But eventually you need your front man to deliver and the missing element to Finally Rich seems to be Keef himself. While not terribly overbloated with guest appearances, it remains to be seen what makes him so distinctive. Why has he gained such popularity?
Certainly it’s not on “Kay Kay” where he almost unintelligibly autotunes his way through meaningless brags about “ballin’ like Jordan.” Or the downright annoying “Laughin’ to the Bank” where he raps, “I’m laughin’ to the bank like, ‘HA HA HA,’ I’m laughin’ at these lames like ‘HA HA HA.’”
There’s also a mixtape quality to Finally Rich with callouts to Young Chop on various tracks, and a monotony to much of the production. Listen to “Diamonds,” “Ballin” and “Understand Me” and tell me why we needed all three?
Much has been made of Keef’s glorifying a violent lifestyle against the backdrop of the horrifying murders that take place every night in the streets of Chicago. Is he a product of his environment? Is he, in his own way, giving voice to this tragedy? Or is he just making it worse by embracing it?
This kind of analysis gives him almost too much credit though. There’s no deeper pathos here. He’s rapping about women and blunts and being rich, though he doesn’t even properly describe his supposed status.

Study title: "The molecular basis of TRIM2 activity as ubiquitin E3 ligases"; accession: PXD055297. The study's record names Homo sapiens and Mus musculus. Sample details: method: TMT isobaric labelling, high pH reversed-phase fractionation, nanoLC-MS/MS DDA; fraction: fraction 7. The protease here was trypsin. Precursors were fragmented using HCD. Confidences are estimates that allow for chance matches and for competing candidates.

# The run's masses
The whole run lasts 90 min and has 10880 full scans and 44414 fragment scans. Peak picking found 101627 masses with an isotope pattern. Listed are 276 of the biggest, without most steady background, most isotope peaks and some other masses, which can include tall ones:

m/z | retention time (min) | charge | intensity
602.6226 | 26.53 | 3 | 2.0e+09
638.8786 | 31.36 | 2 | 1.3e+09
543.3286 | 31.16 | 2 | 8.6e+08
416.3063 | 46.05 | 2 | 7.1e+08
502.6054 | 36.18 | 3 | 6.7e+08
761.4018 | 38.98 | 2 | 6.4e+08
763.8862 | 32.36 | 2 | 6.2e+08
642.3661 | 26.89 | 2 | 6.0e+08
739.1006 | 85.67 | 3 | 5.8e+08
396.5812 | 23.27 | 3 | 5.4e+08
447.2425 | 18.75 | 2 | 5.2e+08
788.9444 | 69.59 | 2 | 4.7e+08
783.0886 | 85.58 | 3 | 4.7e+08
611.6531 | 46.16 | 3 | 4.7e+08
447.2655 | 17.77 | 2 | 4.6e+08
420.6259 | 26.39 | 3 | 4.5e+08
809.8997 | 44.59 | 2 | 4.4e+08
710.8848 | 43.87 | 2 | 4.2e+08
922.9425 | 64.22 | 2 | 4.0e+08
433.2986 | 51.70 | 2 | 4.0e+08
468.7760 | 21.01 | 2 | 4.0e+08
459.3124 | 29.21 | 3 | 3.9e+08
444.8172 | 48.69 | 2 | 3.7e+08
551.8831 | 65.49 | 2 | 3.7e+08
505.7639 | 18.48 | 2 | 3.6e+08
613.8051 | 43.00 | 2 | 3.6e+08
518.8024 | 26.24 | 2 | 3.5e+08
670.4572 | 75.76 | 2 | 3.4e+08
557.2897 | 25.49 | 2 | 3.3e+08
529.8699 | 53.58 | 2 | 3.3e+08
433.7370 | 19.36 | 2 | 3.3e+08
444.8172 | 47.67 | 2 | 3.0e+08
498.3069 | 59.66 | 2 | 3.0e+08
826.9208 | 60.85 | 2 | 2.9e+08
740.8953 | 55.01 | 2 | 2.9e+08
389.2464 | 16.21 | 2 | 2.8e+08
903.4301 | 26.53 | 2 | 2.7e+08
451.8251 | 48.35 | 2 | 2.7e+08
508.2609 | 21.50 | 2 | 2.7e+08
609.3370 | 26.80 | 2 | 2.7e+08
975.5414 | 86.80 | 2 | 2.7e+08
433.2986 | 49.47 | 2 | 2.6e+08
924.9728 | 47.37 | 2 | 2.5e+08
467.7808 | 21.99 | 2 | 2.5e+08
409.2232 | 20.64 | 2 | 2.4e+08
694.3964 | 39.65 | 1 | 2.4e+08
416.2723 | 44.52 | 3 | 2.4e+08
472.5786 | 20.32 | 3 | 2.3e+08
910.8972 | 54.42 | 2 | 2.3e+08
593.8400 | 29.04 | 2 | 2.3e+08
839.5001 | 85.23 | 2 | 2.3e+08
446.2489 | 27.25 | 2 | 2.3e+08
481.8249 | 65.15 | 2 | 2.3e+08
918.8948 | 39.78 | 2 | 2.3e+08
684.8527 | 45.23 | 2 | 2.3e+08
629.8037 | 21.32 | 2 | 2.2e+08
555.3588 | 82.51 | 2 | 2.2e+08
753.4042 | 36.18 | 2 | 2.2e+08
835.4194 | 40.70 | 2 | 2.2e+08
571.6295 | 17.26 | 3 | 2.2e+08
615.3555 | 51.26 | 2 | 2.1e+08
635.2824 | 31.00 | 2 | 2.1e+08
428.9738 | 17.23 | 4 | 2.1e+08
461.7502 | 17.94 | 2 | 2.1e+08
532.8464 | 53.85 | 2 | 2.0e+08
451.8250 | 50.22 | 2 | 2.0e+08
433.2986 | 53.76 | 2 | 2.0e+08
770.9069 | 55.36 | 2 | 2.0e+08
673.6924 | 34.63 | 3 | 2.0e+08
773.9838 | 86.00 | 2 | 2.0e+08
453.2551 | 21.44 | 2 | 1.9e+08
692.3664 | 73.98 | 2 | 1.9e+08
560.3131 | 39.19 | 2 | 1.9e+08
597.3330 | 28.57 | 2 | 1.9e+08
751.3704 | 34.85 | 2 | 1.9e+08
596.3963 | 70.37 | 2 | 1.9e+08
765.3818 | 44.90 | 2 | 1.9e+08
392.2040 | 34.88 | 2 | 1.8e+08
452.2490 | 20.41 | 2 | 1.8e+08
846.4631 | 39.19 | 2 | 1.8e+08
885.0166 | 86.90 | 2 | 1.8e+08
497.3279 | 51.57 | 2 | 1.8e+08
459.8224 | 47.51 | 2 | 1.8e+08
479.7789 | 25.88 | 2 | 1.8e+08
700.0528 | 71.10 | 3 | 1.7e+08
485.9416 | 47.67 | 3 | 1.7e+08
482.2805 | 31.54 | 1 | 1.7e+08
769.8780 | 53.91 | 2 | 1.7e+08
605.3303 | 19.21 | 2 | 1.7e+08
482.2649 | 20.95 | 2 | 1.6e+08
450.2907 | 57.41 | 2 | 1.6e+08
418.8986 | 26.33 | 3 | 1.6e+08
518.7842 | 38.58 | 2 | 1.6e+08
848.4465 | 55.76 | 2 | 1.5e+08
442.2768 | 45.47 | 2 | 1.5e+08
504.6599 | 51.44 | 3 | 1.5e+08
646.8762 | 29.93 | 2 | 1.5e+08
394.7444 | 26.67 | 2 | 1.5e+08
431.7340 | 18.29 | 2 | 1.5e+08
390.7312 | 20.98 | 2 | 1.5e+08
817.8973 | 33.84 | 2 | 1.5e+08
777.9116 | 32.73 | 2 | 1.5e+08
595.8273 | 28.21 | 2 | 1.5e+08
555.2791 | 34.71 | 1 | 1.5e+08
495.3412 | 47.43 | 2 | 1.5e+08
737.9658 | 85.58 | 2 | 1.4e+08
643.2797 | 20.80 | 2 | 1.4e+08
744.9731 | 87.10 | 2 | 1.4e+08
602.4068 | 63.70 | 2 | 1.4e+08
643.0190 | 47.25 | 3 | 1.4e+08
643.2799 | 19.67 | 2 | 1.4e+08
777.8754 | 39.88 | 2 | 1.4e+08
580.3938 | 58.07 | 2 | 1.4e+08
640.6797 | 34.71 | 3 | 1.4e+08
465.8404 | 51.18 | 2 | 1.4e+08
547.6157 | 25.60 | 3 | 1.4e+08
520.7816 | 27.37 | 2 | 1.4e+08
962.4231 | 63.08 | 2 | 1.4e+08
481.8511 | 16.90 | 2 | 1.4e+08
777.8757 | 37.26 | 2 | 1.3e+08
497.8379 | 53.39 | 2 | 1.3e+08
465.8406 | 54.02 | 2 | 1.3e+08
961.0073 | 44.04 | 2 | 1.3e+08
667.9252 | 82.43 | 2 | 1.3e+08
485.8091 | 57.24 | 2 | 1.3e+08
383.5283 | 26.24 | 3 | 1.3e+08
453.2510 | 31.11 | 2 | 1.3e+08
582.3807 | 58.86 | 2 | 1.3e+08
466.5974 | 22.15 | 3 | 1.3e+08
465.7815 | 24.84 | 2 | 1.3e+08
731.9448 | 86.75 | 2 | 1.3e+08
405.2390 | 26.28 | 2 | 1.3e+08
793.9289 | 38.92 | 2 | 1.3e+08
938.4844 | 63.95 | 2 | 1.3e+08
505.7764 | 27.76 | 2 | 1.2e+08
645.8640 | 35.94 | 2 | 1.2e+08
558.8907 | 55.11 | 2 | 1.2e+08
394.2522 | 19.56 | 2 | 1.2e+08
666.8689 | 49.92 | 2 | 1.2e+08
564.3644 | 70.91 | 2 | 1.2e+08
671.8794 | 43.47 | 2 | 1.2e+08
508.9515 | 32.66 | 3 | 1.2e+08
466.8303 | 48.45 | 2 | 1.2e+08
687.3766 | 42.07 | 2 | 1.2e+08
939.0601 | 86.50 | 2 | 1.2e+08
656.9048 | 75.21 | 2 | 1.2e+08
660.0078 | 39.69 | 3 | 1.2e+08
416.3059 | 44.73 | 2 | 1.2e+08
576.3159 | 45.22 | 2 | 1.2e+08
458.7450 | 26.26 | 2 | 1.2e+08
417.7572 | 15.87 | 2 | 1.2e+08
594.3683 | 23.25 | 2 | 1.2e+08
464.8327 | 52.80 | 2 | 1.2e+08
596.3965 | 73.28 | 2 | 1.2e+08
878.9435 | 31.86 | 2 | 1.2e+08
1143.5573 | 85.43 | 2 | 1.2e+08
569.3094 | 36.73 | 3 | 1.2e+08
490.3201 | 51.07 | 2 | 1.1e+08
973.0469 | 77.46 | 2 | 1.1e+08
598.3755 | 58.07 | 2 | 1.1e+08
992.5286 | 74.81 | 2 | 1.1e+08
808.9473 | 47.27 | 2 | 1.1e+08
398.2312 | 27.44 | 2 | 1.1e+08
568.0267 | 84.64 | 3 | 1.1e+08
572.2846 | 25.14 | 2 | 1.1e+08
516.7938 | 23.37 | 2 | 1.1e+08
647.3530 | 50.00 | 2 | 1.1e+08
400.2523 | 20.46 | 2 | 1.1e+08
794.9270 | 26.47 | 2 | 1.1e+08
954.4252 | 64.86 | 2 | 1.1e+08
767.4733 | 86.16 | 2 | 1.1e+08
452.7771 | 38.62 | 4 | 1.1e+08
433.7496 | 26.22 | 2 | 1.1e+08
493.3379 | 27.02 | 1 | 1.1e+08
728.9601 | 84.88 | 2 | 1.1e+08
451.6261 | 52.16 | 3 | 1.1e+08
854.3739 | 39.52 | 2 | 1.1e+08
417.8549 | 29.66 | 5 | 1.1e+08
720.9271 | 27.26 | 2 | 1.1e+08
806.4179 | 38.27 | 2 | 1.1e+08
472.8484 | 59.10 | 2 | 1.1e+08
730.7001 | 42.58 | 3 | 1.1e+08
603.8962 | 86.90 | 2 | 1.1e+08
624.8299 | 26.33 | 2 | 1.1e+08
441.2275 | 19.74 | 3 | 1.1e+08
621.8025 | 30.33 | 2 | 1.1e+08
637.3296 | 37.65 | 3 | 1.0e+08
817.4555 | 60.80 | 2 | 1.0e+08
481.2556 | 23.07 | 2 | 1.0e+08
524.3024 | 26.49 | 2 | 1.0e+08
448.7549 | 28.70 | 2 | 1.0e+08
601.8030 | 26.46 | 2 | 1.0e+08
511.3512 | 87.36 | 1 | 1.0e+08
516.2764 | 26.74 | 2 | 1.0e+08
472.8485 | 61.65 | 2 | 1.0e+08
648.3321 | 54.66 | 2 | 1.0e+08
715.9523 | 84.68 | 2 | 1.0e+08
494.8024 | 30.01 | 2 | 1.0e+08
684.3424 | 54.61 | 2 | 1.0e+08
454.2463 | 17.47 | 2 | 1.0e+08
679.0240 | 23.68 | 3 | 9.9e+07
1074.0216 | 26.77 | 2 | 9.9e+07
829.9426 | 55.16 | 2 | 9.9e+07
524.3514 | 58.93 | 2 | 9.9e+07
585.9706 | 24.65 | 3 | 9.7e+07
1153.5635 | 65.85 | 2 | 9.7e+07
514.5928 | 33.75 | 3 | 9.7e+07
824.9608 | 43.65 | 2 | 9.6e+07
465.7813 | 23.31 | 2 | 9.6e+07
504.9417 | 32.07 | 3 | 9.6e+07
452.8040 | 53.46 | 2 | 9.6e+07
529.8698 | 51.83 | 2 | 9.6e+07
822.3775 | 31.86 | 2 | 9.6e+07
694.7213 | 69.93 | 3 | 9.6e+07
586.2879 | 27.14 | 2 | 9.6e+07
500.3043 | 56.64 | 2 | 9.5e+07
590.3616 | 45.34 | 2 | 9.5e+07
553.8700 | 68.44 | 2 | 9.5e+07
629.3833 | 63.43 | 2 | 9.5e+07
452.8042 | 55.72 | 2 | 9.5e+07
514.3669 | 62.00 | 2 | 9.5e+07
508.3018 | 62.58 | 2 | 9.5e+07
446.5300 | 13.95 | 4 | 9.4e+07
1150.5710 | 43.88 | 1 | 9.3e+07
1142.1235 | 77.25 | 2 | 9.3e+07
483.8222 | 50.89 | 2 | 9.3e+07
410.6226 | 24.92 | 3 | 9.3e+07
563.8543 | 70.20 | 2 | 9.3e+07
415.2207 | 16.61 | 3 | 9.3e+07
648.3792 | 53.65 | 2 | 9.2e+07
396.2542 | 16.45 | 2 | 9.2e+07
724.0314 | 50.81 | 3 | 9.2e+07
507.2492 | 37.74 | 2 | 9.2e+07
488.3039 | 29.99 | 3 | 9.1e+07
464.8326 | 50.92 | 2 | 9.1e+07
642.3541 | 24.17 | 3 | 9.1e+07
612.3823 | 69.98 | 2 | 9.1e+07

“A f*** n**** don’t wanna be it/I like my b**** conceited/I’m Sosa, b****, Chief Keef yeah/My gun, don’t make me beat it,” he starts out on “3Hunna” featuring Rick Ross. He lacks the specific details, the storytelling, the passion that make for a captivating MC. Ross, who usually sounds like he’s coming off too big a big meal, sounds almost erudite alongside Keef.
Granted, he’s only a teenager. But for all the hype, where is the spark? It’s a question this reviewer asks of several recent acts that are being lauded not only in the hip-hop community but in the broader media. Future, Odd Future, Chief Keef; they all sound, for lack of a better term, sort of terrible. Where is the flow, the rhythm, the poetry?
As Finally Rich drags on it becomes increasingly jumbled, monotonous and depressing. On the title track, Keef sounds like he may not make it to the end of the song: “Imma show you how to ball/Once you walk up in the mall/Hit every store and buy it all cause it ain’t s***,” he mumbles. Then, “F*** every f*****’ body getting robbed/For that night job and day job (so I got rich).”
“I smoke all the dope,” he brags on the hook. Yeah, and it shows.
While there are some bursts of life, Keef’s performance on Finally Rich is mostly like the drunk at a party, stumbling around and breathing nonsense in everyone’s faces. They were fun when they first got there. Now you wish they would just go home. Hopefully this doesn’t set the trend for the rest of the Chicago scene, but much of it seems to be caught up in this vein, aimlessly drinking and smoking and shooting, all to the backdrop of a singular mind-numbing drum beat.